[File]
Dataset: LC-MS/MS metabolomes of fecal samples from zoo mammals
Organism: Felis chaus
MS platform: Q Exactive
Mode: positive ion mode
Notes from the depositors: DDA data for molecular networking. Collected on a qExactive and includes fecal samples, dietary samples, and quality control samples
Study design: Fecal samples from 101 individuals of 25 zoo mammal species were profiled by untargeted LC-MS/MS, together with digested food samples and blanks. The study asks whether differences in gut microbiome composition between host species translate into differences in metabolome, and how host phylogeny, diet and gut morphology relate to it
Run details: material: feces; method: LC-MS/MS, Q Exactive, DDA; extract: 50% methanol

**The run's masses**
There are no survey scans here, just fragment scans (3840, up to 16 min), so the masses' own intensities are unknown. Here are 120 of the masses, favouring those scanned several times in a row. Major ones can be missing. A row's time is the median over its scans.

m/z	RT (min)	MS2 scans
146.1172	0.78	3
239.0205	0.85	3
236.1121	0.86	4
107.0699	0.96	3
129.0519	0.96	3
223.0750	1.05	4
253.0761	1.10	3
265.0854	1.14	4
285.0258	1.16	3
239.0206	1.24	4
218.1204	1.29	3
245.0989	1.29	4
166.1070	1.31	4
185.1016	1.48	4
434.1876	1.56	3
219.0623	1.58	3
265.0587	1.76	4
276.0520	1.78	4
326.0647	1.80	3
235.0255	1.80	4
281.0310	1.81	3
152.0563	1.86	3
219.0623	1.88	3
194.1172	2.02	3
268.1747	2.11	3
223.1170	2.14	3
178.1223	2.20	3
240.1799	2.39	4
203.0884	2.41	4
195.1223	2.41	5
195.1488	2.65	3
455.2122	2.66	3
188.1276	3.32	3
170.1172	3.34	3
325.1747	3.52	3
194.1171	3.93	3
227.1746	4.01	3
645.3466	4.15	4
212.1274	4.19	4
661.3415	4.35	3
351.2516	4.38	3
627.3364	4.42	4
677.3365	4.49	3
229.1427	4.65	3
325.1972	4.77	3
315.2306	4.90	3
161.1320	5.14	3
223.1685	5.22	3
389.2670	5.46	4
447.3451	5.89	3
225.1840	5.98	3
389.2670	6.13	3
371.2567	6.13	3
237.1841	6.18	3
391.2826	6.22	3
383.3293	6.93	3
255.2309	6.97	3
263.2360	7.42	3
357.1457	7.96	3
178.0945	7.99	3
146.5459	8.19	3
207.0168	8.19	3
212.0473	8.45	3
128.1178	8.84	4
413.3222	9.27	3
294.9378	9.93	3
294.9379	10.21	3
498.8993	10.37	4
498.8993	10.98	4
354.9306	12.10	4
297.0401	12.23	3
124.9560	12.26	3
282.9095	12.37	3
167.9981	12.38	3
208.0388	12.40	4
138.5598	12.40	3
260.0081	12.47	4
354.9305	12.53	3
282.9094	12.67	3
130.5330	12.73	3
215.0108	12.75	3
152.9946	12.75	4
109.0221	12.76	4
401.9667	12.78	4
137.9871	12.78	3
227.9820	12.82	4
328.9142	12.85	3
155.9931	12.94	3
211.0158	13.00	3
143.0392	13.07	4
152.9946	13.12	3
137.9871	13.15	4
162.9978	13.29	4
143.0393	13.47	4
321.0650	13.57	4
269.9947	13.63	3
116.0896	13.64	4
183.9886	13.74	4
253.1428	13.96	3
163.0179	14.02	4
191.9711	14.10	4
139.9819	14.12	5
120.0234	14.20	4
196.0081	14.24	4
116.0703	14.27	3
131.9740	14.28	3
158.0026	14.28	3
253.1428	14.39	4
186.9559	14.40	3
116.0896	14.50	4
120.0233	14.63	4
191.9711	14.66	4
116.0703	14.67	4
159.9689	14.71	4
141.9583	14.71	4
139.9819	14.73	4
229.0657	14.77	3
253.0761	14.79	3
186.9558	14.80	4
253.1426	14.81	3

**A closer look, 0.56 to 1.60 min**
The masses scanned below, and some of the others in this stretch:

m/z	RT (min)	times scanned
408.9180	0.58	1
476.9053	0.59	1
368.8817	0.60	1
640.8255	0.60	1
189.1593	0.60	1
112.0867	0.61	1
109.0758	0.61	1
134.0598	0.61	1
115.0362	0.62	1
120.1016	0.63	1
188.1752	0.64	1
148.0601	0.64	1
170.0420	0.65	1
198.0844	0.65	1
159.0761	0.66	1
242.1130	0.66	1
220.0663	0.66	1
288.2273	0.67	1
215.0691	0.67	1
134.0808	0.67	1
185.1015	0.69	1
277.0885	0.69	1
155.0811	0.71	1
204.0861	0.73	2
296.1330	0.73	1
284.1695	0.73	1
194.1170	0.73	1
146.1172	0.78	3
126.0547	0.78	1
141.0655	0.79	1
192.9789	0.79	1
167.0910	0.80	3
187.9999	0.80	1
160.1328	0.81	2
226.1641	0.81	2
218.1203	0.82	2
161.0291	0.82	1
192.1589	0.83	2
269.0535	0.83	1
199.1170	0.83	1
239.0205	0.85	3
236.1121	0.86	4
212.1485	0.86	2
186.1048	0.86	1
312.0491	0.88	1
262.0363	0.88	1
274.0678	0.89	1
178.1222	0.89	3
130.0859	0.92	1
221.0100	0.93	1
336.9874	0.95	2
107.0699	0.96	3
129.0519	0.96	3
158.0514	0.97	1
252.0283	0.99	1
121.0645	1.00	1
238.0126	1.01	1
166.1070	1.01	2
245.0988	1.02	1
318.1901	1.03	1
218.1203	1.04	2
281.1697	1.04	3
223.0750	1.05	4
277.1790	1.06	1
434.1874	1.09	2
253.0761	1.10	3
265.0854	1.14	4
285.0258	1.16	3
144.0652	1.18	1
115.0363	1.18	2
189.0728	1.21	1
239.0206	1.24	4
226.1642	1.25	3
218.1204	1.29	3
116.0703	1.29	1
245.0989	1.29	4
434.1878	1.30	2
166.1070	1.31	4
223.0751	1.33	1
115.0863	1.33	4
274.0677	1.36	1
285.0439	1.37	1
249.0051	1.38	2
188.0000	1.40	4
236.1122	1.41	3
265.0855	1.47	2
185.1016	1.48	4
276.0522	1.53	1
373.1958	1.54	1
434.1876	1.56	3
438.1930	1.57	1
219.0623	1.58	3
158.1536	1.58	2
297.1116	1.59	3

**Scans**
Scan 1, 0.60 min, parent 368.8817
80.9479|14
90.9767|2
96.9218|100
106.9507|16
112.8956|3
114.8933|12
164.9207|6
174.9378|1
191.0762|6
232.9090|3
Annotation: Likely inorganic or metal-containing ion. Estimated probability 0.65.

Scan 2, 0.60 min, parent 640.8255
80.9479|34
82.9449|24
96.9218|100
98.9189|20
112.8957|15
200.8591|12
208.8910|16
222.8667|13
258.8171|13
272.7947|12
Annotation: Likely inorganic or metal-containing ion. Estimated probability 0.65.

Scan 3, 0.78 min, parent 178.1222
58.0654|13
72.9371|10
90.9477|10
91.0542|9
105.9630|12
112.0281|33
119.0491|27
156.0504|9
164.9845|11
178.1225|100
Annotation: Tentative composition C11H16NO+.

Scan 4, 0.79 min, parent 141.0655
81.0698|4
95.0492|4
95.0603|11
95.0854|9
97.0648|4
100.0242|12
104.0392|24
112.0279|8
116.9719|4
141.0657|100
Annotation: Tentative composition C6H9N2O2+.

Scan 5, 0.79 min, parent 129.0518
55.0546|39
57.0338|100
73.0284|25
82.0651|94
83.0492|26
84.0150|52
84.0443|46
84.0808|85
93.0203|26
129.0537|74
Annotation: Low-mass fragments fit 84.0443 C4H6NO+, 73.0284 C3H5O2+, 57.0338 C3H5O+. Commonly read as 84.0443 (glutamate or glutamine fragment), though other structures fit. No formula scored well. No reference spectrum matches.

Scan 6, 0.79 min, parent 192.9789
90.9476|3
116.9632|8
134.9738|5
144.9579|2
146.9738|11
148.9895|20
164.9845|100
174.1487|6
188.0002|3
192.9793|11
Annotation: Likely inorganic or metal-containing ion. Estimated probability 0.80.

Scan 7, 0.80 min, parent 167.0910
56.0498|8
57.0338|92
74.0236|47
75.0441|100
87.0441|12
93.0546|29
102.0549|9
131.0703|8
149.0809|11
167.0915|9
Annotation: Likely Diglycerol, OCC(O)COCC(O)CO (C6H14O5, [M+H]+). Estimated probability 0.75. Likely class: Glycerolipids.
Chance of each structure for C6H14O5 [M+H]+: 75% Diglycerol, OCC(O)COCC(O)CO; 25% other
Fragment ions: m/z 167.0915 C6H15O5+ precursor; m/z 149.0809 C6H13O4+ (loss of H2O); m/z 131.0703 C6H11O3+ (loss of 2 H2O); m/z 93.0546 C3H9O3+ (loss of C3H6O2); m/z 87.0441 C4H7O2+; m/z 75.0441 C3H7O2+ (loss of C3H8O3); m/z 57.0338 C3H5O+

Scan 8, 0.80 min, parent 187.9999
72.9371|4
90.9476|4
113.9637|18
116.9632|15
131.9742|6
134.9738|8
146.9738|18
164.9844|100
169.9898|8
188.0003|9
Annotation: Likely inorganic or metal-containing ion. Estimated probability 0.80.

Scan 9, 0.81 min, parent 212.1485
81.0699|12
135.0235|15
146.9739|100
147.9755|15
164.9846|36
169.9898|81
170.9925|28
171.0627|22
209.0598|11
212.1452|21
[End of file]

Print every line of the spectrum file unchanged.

Dataset: LC-MS/MS metabolomes of fecal samples from zoo mammals
Organism: Felis chaus
MS platform: Q Exactive
Mode: positive ion mode
Notes from the depositors: DDA data for molecular networking. Collected on a qExactive and includes fecal samples, dietary samples, and quality control samples
Study design: Fecal samples from 101 individuals of 25 zoo mammal species were profiled by untargeted LC-MS/MS, together with digested food samples and blanks. The study asks whether differences in gut microbiome composition between host species translate into differences in metabolome, and how host phylogeny, diet and gut morphology relate to it
Run details: material: feces; method: LC-MS/MS, Q Exactive, DDA; extract: 50% methanol

**The run's masses**
There are no survey scans here, just fragment scans (3840, up to 16 min), so the masses' own intensities are unknown. Here are 120 of the masses, favouring those scanned several times in a row. Major ones can be missing. A row's time is the median over its scans.

m/z	RT (min)	MS2 scans
146.1172	0.78	3
239.0205	0.85	3
236.1121	0.86	4
107.0699	0.96	3
129.0519	0.96	3
223.0750	1.05	4
253.0761	1.10	3
265.0854	1.14	4
285.0258	1.16	3
239.0206	1.24	4
218.1204	1.29	3
245.0989	1.29	4
166.1070	1.31	4
185.1016	1.48	4
434.1876	1.56	3
219.0623	1.58	3
265.0587	1.76	4
276.0520	1.78	4
326.0647	1.80	3
235.0255	1.80	4
281.0310	1.81	3
152.0563	1.86	3
219.0623	1.88	3
194.1172	2.02	3
268.1747	2.11	3
223.1170	2.14	3
178.1223	2.20	3
240.1799	2.39	4
203.0884	2.41	4
195.1223	2.41	5
195.1488	2.65	3
455.2122	2.66	3
188.1276	3.32	3
170.1172	3.34	3
325.1747	3.52	3
194.1171	3.93	3
227.1746	4.01	3
645.3466	4.15	4
212.1274	4.19	4
661.3415	4.35	3
351.2516	4.38	3
627.3364	4.42	4
677.3365	4.49	3
229.1427	4.65	3
325.1972	4.77	3
315.2306	4.90	3
161.1320	5.14	3
223.1685	5.22	3
389.2670	5.46	4
447.3451	5.89	3
225.1840	5.98	3
389.2670	6.13	3
371.2567	6.13	3
237.1841	6.18	3
391.2826	6.22	3
383.3293	6.93	3
255.2309	6.97	3
263.2360	7.42	3
357.1457	7.96	3
178.0945	7.99	3
146.5459	8.19	3
207.0168	8.19	3
212.0473	8.45	3
128.1178	8.84	4
413.3222	9.27	3
294.9378	9.93	3
294.9379	10.21	3
498.8993	10.37	4
498.8993	10.98	4
354.9306	12.10	4
297.0401	12.23	3
124.9560	12.26	3
282.9095	12.37	3
167.9981	12.38	3
208.0388	12.40	4
138.5598	12.40	3
260.0081	12.47	4
354.9305	12.53	3
282.9094	12.67	3
130.5330	12.73	3
215.0108	12.75	3
152.9946	12.75	4
109.0221	12.76	4
401.9667	12.78	4
137.9871	12.78	3
227.9820	12.82	4
328.9142	12.85	3
155.9931	12.94	3
211.0158	13.00	3
143.0392	13.07	4
152.9946	13.12	3
137.9871	13.15	4
162.9978	13.29	4
143.0393	13.47	4
321.0650	13.57	4
269.9947	13.63	3
116.0896	13.64	4
183.9886	13.74	4
253.1428	13.96	3
163.0179	14.02	4
191.9711	14.10	4
139.9819	14.12	5
120.0234	14.20	4
196.0081	14.24	4
116.0703	14.27	3
131.9740	14.28	3
158.0026	14.28	3
253.1428	14.39	4
186.9559	14.40	3
116.0896	14.50	4
120.0233	14.63	4
191.9711	14.66	4
116.0703	14.67	4
159.9689	14.71	4
141.9583	14.71	4
139.9819	14.73	4
229.0657	14.77	3
253.0761	14.79	3
186.9558	14.80	4
253.1426	14.81	3

**A closer look, 0.56 to 1.60 min**
The masses scanned below, and some of the others in this stretch:

m/z	RT (min)	times scanned
408.9180	0.58	1
476.9053	0.59	1
368.8817	0.60	1
640.8255	0.60	1
189.1593	0.60	1
112.0867	0.61	1
109.0758	0.61	1
134.0598	0.61	1
115.0362	0.62	1
120.1016	0.63	1
188.1752	0.64	1
148.0601	0.64	1
170.0420	0.65	1
198.0844	0.65	1
159.0761	0.66	1
242.1130	0.66	1
220.0663	0.66	1
288.2273	0.67	1
215.0691	0.67	1
134.0808	0.67	1
185.1015	0.69	1
277.0885	0.69	1
155.0811	0.71	1
204.0861	0.73	2
296.1330	0.73	1
284.1695	0.73	1
194.1170	0.73	1
146.1172	0.78	3
126.0547	0.78	1
141.0655	0.79	1
192.9789	0.79	1
167.0910	0.80	3
187.9999	0.80	1
160.1328	0.81	2
226.1641	0.81	2
218.1203	0.82	2
161.0291	0.82	1
192.1589	0.83	2
269.0535	0.83	1
199.1170	0.83	1
239.0205	0.85	3
236.1121	0.86	4
212.1485	0.86	2
186.1048	0.86	1
312.0491	0.88	1
262.0363	0.88	1
274.0678	0.89	1
178.1222	0.89	3
130.0859	0.92	1
221.0100	0.93	1
336.9874	0.95	2
107.0699	0.96	3
129.0519	0.96	3
158.0514	0.97	1
252.0283	0.99	1
121.0645	1.00	1
238.0126	1.01	1
166.1070	1.01	2
245.0988	1.02	1
318.1901	1.03	1
218.1203	1.04	2
281.1697	1.04	3
223.0750	1.05	4
277.1790	1.06	1
434.1874	1.09	2
253.0761	1.10	3
265.0854	1.14	4
285.0258	1.16	3
144.0652	1.18	1
115.0363	1.18	2
189.0728	1.21	1
239.0206	1.24	4
226.1642	1.25	3
218.1204	1.29	3
116.0703	1.29	1
245.0989	1.29	4
434.1878	1.30	2
166.1070	1.31	4
223.0751	1.33	1
115.0863	1.33	4
274.0677	1.36	1
285.0439	1.37	1
249.0051	1.38	2
188.0000	1.40	4
236.1122	1.41	3
265.0855	1.47	2
185.1016	1.48	4
276.0522	1.53	1
373.1958	1.54	1
434.1876	1.56	3
438.1930	1.57	1
219.0623	1.58	3
158.1536	1.58	2
297.1116	1.59	3

**Scans**
Scan 1, 0.60 min, parent 368.8817
80.9479|14
90.9767|2
96.9218|100
106.9507|16
112.8956|3
114.8933|12
164.9207|6
174.9378|1
191.0762|6
232.9090|3
Annotation: Likely inorganic or metal-containing ion. Estimated probability 0.65.

Scan 2, 0.60 min, parent 640.8255
80.9479|34
82.9449|24
96.9218|100
98.9189|20
112.8957|15
200.8591|12
208.8910|16
222.8667|13
258.8171|13
272.7947|12
Annotation: Likely inorganic or metal-containing ion. Estimated probability 0.65.

Scan 3, 0.78 min, parent 178.1222
58.0654|13
72.9371|10
90.9477|10
91.0542|9
105.9630|12
112.0281|33
119.0491|27
156.0504|9
164.9845|11
178.1225|100
Annotation: Tentative composition C11H16NO+.

Scan 4, 0.79 min, parent 141.0655
81.0698|4
95.0492|4
95.0603|11
95.0854|9
97.0648|4
100.0242|12
104.0392|24
112.0279|8
116.9719|4
141.0657|100
Annotation: Tentative composition C6H9N2O2+.

Scan 5, 0.79 min, parent 129.0518
55.0546|39
57.0338|100
73.0284|25
82.0651|94
83.0492|26
84.0150|52
84.0443|46
84.0808|85
93.0203|26
129.0537|74
Annotation: Low-mass fragments fit 84.0443 C4H6NO+, 73.0284 C3H5O2+, 57.0338 C3H5O+. Commonly read as 84.0443 (glutamate or glutamine fragment), though other structures fit. No formula scored well. No reference spectrum matches.

Scan 6, 0.79 min, parent 192.9789
90.9476|3
116.9632|8
134.9738|5
144.9579|2
146.9738|11
148.9895|20
164.9845|100
174.1487|6
188.0002|3
192.9793|11
Annotation: Likely inorganic or metal-containing ion. Estimated probability 0.80.

Scan 7, 0.80 min, parent 167.0910
56.0498|8
57.0338|92
74.0236|47
75.0441|100
87.0441|12
93.0546|29
102.0549|9
131.0703|8
149.0809|11
167.0915|9
Annotation: Likely Diglycerol, OCC(O)COCC(O)CO (C6H14O5, [M+H]+). Estimated probability 0.75. Likely class: Glycerolipids.
Chance of each structure for C6H14O5 [M+H]+: 75% Diglycerol, OCC(O)COCC(O)CO; 25% other
Fragment ions: m/z 167.0915 C6H15O5+ precursor; m/z 149.0809 C6H13O4+ (loss of H2O); m/z 131.0703 C6H11O3+ (loss of 2 H2O); m/z 93.0546 C3H9O3+ (loss of C3H6O2); m/z 87.0441 C4H7O2+; m/z 75.0441 C3H7O2+ (loss of C3H8O3); m/z 57.0338 C3H5O+

Scan 8, 0.80 min, parent 187.9999
72.9371|4
90.9476|4
113.9637|18
116.9632|15
131.9742|6
134.9738|8
146.9738|18
164.9844|100
169.9898|8
188.0003|9
Annotation: Likely inorganic or metal-containing ion. Estimated probability 0.80.

Scan 9, 0.81 min, parent 212.1485
81.0699|12
135.0235|15
146.9739|100
147.9755|15
164.9846|36
169.9898|81
170.9925|28
171.0627|22
209.0598|11
212.1452|21